This is how you create social ads that works

The use of social media ads is crucial to many companies. However, to succeed in this endeavour and achieve the desired results, it's important to create the right ads.
– If your ads aren't relevant, it doesn't matter how skilled you are at setting them up. They still won't convert, explains Josefine Billström, Creative Strategist at Facebook. 

We know that the competition online is extreme, but we still seem to think that we can be successful as long as we spend enough money on our content or ads. The truth, however, is brutal; it doesn't matter how much money you throw at a project if your content isn't spot on. Your ad will still drown in the ocean of happy babies and fun videos. 

There are three fundamental building blocks to pay attention to, according to Josefine.

 – The first step is to understand your target group, what you want to create, and what's best for the brand. 

 You may use the ad tools on the platforms to hit these targets.

 – A very common mistake people make is that they think they already know the answer instead of casting a wider net and learn from the results. Your job as an advertiser is to understand your target group, while it's the platform's task to reach that target group, says Josefine Billström.

– Take into account that it's difficult to predict what will work. I notice this as well, although I have worked with this for quite a few years now. At times I am surprised by how effective certain ads are or vice versa. It's healthy for the ego to be reminded that you can, indeed, make mistakes. 

Create more ads!

The best way to learn is to keep on testing new things, even if you are a seasoned Facebook advertiser.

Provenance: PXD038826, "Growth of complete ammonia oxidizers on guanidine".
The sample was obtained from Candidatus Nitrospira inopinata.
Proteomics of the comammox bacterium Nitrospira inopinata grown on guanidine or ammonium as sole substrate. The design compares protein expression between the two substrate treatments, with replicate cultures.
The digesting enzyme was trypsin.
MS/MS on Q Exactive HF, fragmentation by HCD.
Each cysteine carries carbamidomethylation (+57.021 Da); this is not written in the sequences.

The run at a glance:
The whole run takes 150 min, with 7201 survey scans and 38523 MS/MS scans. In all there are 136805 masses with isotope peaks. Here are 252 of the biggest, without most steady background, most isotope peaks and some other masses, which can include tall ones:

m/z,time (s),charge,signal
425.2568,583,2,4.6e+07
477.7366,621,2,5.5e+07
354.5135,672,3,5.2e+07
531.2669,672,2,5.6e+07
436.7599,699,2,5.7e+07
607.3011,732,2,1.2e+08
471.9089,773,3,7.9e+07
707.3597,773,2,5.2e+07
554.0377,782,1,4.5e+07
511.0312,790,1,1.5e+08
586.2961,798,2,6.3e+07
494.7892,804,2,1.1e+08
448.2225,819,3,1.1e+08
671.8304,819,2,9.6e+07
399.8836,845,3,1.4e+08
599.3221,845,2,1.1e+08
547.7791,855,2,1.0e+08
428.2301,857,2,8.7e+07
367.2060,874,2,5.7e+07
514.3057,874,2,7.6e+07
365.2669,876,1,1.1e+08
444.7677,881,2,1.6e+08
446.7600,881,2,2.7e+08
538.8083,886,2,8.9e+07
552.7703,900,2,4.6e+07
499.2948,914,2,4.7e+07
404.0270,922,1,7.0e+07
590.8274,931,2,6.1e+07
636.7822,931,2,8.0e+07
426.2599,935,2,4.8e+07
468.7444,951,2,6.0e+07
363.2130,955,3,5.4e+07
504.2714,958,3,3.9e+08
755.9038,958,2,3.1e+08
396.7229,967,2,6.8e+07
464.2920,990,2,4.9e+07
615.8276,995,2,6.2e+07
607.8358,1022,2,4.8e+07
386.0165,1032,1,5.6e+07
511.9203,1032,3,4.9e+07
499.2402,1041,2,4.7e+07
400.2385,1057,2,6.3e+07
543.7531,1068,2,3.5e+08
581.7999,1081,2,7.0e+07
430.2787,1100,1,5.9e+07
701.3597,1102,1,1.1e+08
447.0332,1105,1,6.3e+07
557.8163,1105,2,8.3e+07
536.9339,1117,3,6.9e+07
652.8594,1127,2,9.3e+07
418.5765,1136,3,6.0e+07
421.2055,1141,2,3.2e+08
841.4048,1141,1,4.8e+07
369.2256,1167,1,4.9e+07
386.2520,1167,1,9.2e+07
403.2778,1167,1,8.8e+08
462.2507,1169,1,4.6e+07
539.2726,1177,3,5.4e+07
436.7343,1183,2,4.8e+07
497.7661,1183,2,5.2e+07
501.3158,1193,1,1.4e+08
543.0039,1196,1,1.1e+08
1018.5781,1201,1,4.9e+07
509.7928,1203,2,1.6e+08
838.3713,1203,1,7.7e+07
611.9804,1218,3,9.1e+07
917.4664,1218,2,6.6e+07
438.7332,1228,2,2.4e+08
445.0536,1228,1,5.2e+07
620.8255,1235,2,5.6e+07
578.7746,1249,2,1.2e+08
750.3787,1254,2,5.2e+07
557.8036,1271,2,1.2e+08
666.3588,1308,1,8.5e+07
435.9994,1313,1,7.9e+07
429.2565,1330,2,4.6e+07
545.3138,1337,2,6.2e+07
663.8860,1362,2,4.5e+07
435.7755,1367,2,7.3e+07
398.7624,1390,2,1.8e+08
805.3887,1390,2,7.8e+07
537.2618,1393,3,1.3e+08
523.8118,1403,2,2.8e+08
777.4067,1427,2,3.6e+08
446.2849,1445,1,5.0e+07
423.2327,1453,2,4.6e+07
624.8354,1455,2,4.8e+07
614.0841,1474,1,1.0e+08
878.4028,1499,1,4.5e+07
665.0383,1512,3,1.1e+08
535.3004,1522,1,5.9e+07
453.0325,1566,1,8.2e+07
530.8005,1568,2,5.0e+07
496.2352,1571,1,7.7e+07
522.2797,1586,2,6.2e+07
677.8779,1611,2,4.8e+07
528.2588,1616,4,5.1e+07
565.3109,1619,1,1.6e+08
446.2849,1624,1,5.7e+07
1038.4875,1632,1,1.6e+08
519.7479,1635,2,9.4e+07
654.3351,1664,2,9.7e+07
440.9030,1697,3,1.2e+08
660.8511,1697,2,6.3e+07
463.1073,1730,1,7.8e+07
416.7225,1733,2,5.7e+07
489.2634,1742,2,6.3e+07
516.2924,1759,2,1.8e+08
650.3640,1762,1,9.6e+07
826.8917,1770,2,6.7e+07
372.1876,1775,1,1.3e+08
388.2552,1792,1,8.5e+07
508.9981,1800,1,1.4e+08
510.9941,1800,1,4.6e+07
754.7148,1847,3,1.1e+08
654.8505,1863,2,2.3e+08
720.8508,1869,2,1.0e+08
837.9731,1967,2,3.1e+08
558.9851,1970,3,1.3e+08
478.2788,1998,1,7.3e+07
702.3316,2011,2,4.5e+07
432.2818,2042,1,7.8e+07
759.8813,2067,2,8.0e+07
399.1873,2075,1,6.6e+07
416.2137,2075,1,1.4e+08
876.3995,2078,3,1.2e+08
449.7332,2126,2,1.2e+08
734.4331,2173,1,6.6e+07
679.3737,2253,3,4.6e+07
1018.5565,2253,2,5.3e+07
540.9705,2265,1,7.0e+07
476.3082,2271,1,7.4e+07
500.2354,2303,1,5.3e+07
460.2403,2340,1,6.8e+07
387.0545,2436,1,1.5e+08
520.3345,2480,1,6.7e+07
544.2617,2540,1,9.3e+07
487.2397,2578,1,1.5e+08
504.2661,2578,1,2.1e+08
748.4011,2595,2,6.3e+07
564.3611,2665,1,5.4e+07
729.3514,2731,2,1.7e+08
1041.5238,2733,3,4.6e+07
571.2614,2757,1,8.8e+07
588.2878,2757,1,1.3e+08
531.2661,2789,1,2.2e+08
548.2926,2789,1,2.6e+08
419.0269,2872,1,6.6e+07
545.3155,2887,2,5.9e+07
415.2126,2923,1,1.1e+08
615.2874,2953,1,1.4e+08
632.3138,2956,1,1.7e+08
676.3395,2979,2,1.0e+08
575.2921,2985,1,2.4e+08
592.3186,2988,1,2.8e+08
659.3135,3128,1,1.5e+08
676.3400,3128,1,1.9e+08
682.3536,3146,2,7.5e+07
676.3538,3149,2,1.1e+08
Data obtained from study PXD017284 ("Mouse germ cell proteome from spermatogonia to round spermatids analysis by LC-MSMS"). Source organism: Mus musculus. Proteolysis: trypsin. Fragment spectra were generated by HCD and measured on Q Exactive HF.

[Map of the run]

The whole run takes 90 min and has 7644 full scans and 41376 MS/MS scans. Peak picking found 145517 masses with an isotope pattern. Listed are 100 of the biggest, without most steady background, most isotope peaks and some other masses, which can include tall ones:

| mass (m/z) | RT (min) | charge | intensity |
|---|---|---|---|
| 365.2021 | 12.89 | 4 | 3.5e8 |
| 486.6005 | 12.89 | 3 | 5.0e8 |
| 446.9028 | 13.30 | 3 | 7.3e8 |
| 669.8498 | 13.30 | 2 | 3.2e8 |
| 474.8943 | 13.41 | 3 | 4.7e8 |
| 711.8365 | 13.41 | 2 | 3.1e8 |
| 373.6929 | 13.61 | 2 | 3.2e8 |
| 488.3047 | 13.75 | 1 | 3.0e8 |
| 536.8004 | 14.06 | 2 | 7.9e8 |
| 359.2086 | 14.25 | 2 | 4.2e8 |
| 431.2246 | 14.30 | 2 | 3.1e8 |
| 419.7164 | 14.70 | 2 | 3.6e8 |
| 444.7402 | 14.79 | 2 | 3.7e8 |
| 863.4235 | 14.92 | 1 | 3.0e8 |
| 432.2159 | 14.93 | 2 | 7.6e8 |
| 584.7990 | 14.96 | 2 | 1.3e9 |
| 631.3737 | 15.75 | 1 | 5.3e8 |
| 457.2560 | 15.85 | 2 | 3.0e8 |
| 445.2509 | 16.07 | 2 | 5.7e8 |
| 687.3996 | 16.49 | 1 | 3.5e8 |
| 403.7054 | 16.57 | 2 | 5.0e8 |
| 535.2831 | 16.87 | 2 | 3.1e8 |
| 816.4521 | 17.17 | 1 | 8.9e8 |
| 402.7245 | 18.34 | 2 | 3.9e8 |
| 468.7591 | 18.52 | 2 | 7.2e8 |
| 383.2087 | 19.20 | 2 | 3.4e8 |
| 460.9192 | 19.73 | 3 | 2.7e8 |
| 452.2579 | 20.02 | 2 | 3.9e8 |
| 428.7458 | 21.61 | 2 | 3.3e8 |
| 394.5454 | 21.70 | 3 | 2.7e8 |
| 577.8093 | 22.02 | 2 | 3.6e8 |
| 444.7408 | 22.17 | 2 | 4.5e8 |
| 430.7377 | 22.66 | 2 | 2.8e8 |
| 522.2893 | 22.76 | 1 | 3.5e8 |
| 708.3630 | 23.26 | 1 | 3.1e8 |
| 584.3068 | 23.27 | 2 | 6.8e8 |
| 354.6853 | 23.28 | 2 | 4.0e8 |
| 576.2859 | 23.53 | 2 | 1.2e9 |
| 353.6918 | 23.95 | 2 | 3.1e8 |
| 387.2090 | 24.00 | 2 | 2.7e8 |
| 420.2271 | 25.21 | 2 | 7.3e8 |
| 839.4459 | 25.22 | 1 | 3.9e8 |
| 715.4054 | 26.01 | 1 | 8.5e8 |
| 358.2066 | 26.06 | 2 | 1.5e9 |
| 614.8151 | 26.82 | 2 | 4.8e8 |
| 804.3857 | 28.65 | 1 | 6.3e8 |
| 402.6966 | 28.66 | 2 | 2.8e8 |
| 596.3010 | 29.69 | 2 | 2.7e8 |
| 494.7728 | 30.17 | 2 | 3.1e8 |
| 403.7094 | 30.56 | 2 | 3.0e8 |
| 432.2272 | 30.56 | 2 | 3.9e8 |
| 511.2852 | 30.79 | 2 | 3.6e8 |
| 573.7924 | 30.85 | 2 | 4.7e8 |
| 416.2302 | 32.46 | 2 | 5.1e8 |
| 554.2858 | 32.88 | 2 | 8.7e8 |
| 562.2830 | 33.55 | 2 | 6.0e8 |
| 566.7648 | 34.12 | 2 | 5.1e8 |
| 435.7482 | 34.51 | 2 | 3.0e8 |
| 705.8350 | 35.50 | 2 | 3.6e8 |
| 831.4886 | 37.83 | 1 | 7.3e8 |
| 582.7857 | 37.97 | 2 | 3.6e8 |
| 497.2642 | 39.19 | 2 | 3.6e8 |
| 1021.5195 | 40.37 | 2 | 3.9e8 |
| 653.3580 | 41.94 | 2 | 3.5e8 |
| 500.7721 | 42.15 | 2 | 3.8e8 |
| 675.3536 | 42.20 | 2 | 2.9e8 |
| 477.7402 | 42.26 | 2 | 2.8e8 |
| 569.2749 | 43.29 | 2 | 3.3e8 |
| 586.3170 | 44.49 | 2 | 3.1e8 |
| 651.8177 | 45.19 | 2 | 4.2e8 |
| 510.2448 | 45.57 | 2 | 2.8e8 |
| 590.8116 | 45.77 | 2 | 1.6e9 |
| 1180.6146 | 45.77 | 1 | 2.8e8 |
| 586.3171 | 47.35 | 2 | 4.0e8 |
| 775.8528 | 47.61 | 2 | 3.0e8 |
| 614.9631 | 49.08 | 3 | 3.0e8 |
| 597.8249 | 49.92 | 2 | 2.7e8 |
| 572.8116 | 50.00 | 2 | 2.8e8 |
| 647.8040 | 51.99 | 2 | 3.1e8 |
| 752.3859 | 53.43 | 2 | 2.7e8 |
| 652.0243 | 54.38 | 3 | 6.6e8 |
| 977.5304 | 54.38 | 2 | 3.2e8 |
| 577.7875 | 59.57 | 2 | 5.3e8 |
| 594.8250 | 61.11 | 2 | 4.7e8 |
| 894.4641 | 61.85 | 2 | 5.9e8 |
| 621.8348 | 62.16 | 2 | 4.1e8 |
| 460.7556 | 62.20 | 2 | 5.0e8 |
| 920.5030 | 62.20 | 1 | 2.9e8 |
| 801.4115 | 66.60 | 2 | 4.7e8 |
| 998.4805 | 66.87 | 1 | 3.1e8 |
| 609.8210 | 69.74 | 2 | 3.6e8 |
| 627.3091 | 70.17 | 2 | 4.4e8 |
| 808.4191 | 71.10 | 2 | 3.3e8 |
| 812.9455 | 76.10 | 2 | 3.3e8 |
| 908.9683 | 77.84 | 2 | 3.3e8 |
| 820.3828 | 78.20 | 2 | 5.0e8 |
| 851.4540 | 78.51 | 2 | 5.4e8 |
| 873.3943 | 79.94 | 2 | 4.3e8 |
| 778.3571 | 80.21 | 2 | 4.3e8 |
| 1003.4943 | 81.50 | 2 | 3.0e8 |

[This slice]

– It's easy to get stuck in old ways. You may have a message that works well in one instance, and then you just copy it across the board. After a while, it won't have the same effects. A way to tackle this is to create different ads for different target groups. We usually recommend that you have 3-4 ads with different messages for different target groups. Test them on your regular target group, invest in a wider span, and look at the data to see who you've reached. Don't try to create a "one size fits all". 

So, you shouldn't be afraid of using a variety of ads? 

 – No, absolutely not. We clearly see that advertisers who use more ads get better results.

How many ads do you recommend that people use? 

 – It certainly depends on the nature of your work. If you create branding ads, you can try 3-4 different ads, but from a performance standpoint... Then you can put out as many ads as you like. 

– It's essentially a matter of allowing the system to tell you when it's time. You'll notice when an ad has been "exhausted", and it's time for a change. But when you do make a change, it's essential to keep the old one to check whether the new ad actually performs better.

So, I don't need to feel bad about using an old ad as long as it's still delivering? 

 – No, but you should, of course, create a new ad and see if it can deliver even better results. Don't remove something that's working, but what if you could create an ad that converts twice as well! 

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"Relevant"  trumps "pretty"

As an advertiser, it can be nice to know that your success rarely depends on whether you have made a "pretty" ad or spent a lot of money on it. 

– No, the main thing on our channels is the creative content. We have seen that 56% of a brand's sales boost can be attributed to the look of the ads, and not in terms of how we tend to think of "quality". There is no need to use an advanced camera or a super expensive director, but the focus is rather on relevance.

Should I use a different approach when promoting editorial content in comparison to ads?

– You should always start with the user perspective. All ads are delivered in the same flow, and from the users' point of view, it's often difficult to notice the difference. You simply need to have equally high demands on everything you produce because the competition in the feed is so extreme.